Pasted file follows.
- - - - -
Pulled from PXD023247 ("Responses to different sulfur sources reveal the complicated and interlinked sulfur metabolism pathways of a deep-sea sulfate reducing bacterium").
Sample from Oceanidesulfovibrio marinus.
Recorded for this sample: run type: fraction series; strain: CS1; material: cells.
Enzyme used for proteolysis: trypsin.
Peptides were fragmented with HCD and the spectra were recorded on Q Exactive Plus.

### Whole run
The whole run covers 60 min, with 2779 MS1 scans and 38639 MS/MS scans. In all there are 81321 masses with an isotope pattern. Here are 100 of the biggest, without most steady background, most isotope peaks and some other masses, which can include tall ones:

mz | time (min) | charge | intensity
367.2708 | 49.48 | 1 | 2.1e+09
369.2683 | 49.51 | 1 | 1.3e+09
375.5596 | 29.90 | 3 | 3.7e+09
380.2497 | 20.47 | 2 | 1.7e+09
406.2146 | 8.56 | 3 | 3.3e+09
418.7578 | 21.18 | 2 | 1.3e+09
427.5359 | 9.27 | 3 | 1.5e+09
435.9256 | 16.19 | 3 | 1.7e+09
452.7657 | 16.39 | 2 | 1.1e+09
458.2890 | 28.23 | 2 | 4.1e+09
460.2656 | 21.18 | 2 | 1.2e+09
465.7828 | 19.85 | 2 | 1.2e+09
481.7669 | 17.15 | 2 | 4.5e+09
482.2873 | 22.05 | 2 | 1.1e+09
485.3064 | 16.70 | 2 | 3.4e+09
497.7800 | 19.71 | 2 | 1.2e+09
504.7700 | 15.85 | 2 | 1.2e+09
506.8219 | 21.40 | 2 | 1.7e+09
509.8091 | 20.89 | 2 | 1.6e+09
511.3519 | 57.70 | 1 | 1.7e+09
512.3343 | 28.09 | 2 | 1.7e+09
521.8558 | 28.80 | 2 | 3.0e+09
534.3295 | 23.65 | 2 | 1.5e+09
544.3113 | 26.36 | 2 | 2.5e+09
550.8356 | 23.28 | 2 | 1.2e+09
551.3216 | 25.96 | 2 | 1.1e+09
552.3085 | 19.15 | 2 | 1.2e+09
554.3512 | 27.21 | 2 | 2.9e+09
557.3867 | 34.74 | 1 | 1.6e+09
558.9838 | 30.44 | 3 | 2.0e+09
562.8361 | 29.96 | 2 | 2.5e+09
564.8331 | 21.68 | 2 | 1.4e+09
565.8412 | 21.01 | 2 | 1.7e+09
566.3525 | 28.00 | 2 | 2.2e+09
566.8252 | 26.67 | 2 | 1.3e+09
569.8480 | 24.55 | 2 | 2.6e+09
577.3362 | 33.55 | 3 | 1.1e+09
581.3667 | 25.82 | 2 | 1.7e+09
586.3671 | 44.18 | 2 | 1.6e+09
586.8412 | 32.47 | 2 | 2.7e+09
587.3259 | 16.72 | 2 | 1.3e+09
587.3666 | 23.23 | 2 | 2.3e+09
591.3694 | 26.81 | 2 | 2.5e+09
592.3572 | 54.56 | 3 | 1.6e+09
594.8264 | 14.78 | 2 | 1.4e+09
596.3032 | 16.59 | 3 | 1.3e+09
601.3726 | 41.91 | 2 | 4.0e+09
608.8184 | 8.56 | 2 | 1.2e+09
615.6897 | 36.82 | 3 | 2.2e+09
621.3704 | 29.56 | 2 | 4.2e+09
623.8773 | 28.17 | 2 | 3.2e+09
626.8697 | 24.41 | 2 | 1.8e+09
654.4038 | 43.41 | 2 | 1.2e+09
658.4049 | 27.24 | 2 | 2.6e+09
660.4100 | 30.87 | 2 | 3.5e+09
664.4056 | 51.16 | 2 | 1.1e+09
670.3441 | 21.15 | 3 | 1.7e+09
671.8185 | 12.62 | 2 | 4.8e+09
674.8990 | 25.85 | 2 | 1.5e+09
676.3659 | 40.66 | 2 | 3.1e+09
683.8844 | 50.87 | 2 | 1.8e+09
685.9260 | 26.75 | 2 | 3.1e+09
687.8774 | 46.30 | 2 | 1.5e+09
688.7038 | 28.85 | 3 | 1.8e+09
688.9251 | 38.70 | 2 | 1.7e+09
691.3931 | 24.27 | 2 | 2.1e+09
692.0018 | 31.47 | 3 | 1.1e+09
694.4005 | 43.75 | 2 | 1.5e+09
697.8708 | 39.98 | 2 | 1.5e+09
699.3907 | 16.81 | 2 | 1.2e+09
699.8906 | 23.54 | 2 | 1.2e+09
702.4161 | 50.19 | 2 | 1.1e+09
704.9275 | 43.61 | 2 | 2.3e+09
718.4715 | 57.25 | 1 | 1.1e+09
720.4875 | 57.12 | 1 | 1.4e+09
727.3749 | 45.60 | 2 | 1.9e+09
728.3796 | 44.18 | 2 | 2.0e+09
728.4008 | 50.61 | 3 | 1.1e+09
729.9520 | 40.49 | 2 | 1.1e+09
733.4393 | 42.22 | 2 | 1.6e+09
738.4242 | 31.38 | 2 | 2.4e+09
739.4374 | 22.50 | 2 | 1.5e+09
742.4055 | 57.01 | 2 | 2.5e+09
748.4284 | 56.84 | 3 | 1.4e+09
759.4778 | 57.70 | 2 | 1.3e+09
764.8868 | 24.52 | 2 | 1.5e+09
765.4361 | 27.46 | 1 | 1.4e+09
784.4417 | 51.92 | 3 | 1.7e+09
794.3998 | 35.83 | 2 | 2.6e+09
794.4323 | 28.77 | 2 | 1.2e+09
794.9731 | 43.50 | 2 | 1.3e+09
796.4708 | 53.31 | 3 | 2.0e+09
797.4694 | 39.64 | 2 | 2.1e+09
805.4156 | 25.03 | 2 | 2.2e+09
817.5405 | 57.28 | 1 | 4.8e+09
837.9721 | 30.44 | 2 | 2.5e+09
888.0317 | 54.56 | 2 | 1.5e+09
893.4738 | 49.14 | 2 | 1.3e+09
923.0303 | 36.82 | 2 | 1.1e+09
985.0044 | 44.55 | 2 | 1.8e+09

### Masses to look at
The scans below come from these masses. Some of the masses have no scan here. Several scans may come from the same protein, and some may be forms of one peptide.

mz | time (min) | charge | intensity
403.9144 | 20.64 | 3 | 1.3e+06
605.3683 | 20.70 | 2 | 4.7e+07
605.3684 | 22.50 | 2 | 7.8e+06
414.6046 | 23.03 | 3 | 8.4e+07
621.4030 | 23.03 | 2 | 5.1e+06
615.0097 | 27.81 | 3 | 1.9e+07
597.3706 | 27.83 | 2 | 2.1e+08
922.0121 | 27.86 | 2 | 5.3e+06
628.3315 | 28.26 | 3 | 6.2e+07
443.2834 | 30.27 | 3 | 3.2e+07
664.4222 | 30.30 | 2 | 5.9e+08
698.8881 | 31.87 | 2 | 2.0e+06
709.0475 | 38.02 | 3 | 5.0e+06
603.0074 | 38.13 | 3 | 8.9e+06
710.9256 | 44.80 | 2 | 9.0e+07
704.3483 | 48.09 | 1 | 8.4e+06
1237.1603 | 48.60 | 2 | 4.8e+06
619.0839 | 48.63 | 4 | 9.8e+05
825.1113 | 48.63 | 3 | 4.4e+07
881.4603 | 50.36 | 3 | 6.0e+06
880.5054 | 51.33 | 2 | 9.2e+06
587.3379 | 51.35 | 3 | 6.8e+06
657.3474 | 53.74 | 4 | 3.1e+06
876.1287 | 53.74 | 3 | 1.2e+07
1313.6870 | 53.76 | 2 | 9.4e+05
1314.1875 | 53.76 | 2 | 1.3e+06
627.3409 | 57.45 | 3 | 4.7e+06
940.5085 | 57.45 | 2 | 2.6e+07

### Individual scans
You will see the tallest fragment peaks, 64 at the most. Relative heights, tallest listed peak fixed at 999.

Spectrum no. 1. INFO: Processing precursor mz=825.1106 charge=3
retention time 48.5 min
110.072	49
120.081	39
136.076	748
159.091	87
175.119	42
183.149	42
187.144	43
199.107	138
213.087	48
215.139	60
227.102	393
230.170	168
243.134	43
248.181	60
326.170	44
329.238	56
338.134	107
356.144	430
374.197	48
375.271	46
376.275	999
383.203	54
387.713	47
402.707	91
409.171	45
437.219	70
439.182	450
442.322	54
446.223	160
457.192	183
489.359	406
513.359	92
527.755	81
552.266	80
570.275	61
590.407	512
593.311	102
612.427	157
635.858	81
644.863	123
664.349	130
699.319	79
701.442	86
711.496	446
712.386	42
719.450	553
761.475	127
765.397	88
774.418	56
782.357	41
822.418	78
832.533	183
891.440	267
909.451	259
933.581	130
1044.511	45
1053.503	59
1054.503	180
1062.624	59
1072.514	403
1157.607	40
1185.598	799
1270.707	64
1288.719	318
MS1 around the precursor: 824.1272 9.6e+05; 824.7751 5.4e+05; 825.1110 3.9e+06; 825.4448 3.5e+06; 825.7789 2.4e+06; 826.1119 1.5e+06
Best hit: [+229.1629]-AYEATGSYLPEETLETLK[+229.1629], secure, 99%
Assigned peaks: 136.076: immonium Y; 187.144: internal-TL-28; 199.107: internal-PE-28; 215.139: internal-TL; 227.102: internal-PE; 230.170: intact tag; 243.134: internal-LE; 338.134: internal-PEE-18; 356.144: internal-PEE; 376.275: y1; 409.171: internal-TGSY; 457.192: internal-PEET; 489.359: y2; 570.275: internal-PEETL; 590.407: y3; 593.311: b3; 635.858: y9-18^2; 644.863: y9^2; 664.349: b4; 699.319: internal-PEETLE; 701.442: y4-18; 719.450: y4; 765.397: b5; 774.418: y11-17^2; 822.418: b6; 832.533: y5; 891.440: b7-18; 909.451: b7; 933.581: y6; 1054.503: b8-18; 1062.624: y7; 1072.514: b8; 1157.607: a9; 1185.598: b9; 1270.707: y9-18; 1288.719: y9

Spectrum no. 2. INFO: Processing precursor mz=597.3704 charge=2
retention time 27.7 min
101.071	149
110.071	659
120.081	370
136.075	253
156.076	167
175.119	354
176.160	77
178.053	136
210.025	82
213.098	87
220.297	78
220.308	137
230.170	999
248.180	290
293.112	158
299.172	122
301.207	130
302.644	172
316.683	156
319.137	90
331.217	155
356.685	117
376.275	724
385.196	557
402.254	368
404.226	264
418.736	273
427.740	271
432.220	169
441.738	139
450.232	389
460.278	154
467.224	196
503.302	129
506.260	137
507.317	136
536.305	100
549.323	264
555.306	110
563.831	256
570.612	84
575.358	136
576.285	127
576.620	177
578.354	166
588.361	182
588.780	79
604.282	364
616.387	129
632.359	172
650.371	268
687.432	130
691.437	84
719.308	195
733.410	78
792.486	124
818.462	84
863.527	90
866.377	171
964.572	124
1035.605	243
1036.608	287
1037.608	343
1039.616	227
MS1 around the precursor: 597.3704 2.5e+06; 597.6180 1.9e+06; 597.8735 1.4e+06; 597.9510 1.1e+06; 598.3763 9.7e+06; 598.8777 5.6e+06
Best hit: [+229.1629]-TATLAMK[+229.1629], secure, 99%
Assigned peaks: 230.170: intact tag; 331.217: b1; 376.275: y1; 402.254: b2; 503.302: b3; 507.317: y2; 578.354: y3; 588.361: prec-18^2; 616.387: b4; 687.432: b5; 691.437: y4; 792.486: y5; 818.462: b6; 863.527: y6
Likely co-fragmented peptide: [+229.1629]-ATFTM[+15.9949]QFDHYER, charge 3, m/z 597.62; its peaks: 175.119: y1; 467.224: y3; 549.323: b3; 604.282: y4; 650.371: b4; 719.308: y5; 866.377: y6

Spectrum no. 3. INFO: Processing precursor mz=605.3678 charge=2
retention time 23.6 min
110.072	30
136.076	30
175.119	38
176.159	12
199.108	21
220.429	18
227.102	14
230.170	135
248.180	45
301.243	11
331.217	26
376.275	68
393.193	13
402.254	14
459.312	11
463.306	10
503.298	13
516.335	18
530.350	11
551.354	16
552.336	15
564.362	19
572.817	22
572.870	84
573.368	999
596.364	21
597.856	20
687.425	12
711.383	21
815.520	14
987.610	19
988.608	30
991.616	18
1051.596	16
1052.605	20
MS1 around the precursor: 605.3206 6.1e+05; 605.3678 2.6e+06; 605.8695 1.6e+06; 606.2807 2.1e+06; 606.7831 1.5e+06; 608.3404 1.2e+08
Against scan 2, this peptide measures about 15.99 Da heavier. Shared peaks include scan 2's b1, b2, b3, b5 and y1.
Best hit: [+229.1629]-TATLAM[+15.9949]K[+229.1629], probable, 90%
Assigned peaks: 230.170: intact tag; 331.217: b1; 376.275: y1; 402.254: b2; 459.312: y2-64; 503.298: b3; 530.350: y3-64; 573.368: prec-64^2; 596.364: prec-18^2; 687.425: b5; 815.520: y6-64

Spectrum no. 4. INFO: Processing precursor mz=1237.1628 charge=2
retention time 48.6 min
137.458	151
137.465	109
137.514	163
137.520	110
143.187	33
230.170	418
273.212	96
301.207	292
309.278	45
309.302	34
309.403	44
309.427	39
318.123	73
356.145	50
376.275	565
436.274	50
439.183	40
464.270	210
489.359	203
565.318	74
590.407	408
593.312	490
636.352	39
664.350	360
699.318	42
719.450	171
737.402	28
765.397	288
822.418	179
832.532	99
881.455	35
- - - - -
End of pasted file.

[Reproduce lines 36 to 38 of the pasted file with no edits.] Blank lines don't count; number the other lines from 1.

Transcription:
554.3512 | 27.21 | 2 | 2.9e+09
557.3867 | 34.74 | 1 | 1.6e+09
558.9838 | 30.44 | 3 | 2.0e+09